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COMMONWEALTH v. MUNIEM (04/12/73)

decided: April 12, 1973.

COMMONWEALTH
v.
MUNIEM, APPELLANT



Appeal from judgment of sentence of Court of Common Pleas, Trial Division, of Philadelphia, March T., 1972, No. 756, in case of Commonwealth of Pennsylvania v. Ibrahim Abdul Muniem, a/k/a Vincent King.

COUNSEL

Marvin Allanoff, for appellant.

Louis A. Perez, Jr., Assistant District Attorney, with him Milton M. Stein and James T. Ranney, Assistant District Attorneys, and Arlen Specter, District Attorney, for Commonwealth, appellee.

Wright, P. J., Watkins, Jacobs, Hoffman, Spaulding, Cercone, and Spaeth, JJ. Opinion by Watkins, J. Wright, P. J., would affirm on the opinion of the court below.

Author: Watkins

[ 225 Pa. Super. Page 312]

This is an appeal from the judgment of sentence in the Court of Common Pleas, Criminal Division, of Philadelphia County, by the appellant, Ibrahim Abdul Muniem, a/k/a Vincent King; after conviction of burglary by the court below sitting without a jury; and from the denial of post-trial motions. The appellant was placed on probation for three years.

The Commonwealth proved only that the appellant was present within an empty warehouse with the door half open. He was walking out when the police arrived in response to a radio call. He was cooperative, did not run and had nothing in his possession. The incident occurred between 11 a.m. and 12 Noon on February 21, 1972. The owner of the building testified the building had been vacated; that it had been broken into in the past and that there was nothing missing. The appellant was married at the time, aged 33 years, employed and had no prior record.

The appellant contends that the evidence does not support a finding of a "willful and malicious" entry into the building for the purpose of committing a felony. The appellant took the stand and testified that he stopped for a short time outside the warehouse to chat with a friend; that he had a call of nature and spent 5 to 10 minutes looking for a lavatory in the empty building. It is evident that the court below did not believe his explanation.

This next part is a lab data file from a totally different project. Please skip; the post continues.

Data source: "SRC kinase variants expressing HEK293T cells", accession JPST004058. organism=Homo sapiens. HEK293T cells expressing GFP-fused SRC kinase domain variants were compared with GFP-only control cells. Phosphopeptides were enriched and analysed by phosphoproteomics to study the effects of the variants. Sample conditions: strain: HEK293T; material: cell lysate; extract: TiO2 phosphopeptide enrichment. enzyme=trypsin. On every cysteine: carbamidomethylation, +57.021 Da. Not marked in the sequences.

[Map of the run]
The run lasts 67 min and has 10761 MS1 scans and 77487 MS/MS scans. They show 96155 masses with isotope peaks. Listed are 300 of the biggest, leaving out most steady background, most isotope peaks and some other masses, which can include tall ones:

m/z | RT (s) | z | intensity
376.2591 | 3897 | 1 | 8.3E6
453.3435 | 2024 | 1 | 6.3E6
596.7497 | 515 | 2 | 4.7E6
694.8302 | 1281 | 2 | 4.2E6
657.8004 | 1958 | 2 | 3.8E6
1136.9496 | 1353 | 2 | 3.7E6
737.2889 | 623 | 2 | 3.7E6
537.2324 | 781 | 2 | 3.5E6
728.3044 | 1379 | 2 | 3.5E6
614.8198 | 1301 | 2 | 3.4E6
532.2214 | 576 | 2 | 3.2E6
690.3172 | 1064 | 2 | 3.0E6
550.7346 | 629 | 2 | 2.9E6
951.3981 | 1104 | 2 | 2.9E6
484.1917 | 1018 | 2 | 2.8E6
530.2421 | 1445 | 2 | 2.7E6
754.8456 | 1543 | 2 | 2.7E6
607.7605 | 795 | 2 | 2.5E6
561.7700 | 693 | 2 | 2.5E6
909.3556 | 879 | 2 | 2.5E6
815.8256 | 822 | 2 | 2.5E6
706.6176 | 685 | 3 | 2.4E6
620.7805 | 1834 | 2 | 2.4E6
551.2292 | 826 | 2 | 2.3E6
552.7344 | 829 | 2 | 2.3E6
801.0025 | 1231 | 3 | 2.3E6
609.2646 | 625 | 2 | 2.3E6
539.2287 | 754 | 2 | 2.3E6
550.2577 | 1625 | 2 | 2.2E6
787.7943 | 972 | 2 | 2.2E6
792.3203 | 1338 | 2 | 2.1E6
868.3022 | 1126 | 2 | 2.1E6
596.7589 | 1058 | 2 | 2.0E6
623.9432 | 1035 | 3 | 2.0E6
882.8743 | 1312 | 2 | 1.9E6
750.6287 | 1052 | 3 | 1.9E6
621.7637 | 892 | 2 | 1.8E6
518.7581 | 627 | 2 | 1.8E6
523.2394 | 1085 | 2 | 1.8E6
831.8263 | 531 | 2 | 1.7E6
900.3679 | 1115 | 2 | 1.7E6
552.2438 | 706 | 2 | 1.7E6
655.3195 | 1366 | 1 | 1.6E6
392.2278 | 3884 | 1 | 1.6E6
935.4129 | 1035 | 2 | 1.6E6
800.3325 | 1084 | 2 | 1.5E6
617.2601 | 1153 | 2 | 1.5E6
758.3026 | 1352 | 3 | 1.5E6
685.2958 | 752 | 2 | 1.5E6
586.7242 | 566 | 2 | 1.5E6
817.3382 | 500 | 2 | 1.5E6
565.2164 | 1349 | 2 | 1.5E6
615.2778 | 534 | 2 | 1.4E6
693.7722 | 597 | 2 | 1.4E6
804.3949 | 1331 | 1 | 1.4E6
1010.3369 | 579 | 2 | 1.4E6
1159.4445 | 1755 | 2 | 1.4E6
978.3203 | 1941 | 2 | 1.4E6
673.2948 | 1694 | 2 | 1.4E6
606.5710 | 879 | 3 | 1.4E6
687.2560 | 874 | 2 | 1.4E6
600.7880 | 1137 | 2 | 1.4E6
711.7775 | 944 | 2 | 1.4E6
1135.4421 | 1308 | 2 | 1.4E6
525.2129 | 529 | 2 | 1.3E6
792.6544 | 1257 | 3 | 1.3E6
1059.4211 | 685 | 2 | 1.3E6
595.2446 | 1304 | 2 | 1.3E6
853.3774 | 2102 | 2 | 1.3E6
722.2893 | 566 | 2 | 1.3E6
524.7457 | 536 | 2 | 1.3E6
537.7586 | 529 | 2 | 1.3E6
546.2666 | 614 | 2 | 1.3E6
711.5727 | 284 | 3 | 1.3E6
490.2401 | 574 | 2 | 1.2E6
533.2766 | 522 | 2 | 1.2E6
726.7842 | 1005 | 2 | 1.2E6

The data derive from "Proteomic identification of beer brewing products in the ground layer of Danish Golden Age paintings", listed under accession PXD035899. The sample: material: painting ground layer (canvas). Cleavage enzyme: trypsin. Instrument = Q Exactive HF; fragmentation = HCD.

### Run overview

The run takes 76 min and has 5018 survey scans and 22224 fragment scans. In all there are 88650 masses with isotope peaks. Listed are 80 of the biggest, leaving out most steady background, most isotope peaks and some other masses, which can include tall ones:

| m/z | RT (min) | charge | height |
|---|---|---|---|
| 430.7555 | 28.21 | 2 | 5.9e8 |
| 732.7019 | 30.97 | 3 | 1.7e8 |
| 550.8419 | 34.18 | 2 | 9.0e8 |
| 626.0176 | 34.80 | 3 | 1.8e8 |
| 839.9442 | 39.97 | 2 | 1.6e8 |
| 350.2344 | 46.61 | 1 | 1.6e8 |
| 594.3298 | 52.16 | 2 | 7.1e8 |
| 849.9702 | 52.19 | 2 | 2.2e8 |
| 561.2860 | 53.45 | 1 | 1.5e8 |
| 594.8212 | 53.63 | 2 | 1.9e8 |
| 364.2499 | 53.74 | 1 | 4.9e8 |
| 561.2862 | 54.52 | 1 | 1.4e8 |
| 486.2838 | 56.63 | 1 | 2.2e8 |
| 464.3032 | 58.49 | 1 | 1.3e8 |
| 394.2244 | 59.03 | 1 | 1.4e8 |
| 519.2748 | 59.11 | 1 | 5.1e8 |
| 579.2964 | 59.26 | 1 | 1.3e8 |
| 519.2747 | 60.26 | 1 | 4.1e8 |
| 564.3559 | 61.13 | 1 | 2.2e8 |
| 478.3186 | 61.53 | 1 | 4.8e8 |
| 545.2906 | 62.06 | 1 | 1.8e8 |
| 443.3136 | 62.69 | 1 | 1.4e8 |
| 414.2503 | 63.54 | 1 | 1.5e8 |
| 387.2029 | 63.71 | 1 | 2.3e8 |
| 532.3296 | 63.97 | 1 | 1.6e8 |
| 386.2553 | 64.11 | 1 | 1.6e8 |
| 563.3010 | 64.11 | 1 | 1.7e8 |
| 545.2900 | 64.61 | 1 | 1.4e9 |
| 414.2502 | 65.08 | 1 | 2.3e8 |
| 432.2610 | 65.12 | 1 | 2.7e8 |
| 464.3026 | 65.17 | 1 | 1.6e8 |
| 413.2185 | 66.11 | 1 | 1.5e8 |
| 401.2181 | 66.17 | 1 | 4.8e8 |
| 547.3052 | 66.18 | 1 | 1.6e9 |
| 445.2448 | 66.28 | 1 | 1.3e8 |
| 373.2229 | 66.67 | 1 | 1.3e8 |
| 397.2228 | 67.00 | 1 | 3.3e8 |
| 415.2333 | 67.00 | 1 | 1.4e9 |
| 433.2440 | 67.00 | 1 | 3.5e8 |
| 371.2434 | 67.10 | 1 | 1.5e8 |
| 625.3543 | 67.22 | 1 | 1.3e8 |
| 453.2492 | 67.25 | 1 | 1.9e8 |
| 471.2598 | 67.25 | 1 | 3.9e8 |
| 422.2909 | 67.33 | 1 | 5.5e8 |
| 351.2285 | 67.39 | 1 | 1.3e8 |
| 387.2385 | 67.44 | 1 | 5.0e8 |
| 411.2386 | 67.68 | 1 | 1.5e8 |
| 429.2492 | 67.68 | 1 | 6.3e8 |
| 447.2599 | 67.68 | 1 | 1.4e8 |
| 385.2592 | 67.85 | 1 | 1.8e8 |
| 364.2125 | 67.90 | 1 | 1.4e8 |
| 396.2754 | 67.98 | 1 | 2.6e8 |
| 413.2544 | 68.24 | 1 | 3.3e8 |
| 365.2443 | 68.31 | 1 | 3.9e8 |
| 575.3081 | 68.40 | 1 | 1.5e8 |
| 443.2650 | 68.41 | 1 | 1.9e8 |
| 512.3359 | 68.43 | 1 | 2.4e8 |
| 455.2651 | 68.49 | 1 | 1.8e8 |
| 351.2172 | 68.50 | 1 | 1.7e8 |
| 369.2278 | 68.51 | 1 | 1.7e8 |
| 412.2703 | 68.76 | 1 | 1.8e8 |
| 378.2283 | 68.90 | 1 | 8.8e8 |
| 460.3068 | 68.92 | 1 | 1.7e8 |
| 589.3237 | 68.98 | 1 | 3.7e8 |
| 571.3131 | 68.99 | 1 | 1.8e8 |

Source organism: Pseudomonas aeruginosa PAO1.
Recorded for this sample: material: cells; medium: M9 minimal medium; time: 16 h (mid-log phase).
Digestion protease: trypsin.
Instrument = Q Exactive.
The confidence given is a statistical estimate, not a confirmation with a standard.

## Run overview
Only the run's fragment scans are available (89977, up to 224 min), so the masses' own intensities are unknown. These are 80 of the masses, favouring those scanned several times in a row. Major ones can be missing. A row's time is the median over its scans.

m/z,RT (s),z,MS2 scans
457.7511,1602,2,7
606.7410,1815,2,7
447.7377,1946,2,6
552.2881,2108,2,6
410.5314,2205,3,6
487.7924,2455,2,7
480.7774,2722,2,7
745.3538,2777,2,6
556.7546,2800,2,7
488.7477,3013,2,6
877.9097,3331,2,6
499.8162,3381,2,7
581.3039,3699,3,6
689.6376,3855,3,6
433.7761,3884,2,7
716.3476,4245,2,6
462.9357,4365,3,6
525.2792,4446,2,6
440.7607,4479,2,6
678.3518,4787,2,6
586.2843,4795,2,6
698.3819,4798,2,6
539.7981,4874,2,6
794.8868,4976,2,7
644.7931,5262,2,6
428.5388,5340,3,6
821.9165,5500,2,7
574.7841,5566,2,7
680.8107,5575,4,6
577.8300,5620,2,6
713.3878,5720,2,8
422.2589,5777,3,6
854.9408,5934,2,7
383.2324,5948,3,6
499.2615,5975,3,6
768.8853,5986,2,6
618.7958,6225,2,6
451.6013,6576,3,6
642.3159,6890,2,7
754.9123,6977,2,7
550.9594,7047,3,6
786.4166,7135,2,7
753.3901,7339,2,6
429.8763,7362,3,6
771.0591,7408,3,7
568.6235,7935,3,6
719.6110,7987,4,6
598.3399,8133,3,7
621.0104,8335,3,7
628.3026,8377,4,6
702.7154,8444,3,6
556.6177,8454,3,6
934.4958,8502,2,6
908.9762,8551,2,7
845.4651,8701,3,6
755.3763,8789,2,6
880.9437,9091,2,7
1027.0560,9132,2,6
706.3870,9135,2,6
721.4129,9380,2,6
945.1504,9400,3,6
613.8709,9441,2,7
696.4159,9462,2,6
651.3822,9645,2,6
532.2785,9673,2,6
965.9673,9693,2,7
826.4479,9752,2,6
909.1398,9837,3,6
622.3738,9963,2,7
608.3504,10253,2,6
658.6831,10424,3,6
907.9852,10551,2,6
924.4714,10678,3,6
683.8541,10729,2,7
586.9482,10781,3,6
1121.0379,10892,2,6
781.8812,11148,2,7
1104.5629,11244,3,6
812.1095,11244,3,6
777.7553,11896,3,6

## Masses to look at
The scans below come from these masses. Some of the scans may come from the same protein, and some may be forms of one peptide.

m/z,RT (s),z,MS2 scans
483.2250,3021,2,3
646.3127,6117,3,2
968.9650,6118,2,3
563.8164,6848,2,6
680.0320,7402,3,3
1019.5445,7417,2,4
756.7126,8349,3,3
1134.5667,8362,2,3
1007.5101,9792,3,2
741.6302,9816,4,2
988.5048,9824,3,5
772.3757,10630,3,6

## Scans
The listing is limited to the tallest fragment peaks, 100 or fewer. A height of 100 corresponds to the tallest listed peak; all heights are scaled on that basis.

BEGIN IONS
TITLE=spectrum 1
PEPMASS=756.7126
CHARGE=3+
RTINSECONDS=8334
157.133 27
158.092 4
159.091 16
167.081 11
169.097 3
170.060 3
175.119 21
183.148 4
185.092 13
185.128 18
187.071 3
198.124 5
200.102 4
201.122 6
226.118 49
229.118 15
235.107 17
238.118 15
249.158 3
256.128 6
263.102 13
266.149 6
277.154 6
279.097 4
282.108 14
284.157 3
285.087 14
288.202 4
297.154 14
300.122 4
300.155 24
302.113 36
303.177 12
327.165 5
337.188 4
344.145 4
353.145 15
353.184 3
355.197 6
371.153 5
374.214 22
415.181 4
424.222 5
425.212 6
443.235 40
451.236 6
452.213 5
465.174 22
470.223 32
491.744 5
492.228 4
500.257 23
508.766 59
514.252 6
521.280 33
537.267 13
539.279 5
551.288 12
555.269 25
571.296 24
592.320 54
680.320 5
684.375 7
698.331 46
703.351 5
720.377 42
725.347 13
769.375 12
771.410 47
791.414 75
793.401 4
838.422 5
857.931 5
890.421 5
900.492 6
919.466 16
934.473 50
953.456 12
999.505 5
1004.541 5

The crime of burglary in Pennsylvania is defined as follows: "Whoever, at any time, willfully and maliciously, enters any building with intent to commit any felony therein, is guilty of burglary. . ." 1939, June 24, P. L. 872, § 901, 18 P.S. § 4901.

The case of Commonwealth v. Procopio, 200 Pa. Superior Ct. 226, 188 A.2d 773 (1963), upon which the trial court relied heavily, can easily be distinguished

[ 225 Pa. Super. Page 313]

    from this case on its facts. In that case: ". . . the police officer testified that he saw a man run toward the rear of the Moose building (at 3:15 A.M.). The officer then heard glass breaking and apprehended appellant crawling out through a window. Appellant admitted that he had been in the building. Although it was August, he was wearing gloves. Subsequent investigation disclosed that a window leading to the kitchen had been opened, and that the dial of the safe had been broken. This testimony fully warranted a finding by the jury that appellant had wilfully and maliciously entered the building with intent to commit a felony therein. . ." Commonwealth v. Procopio, supra at page 231.

It is the law that "consummation or execution of the intent to steal or to commit some other felony is not necessary to complete the crime." Commonwealth ex rel. Moszcynski v. Ashe, 343 Pa. 102, 105, 21 A.2d 920, 922-923 (1941). However, in Commonwealth v. Garrett, 423 Pa. 8, 222 A.2d 902 (1966), the court held that despite appellant's presence on the scene immediately prior and subsequent to the commission of the crime, this fact, in the absence of other ...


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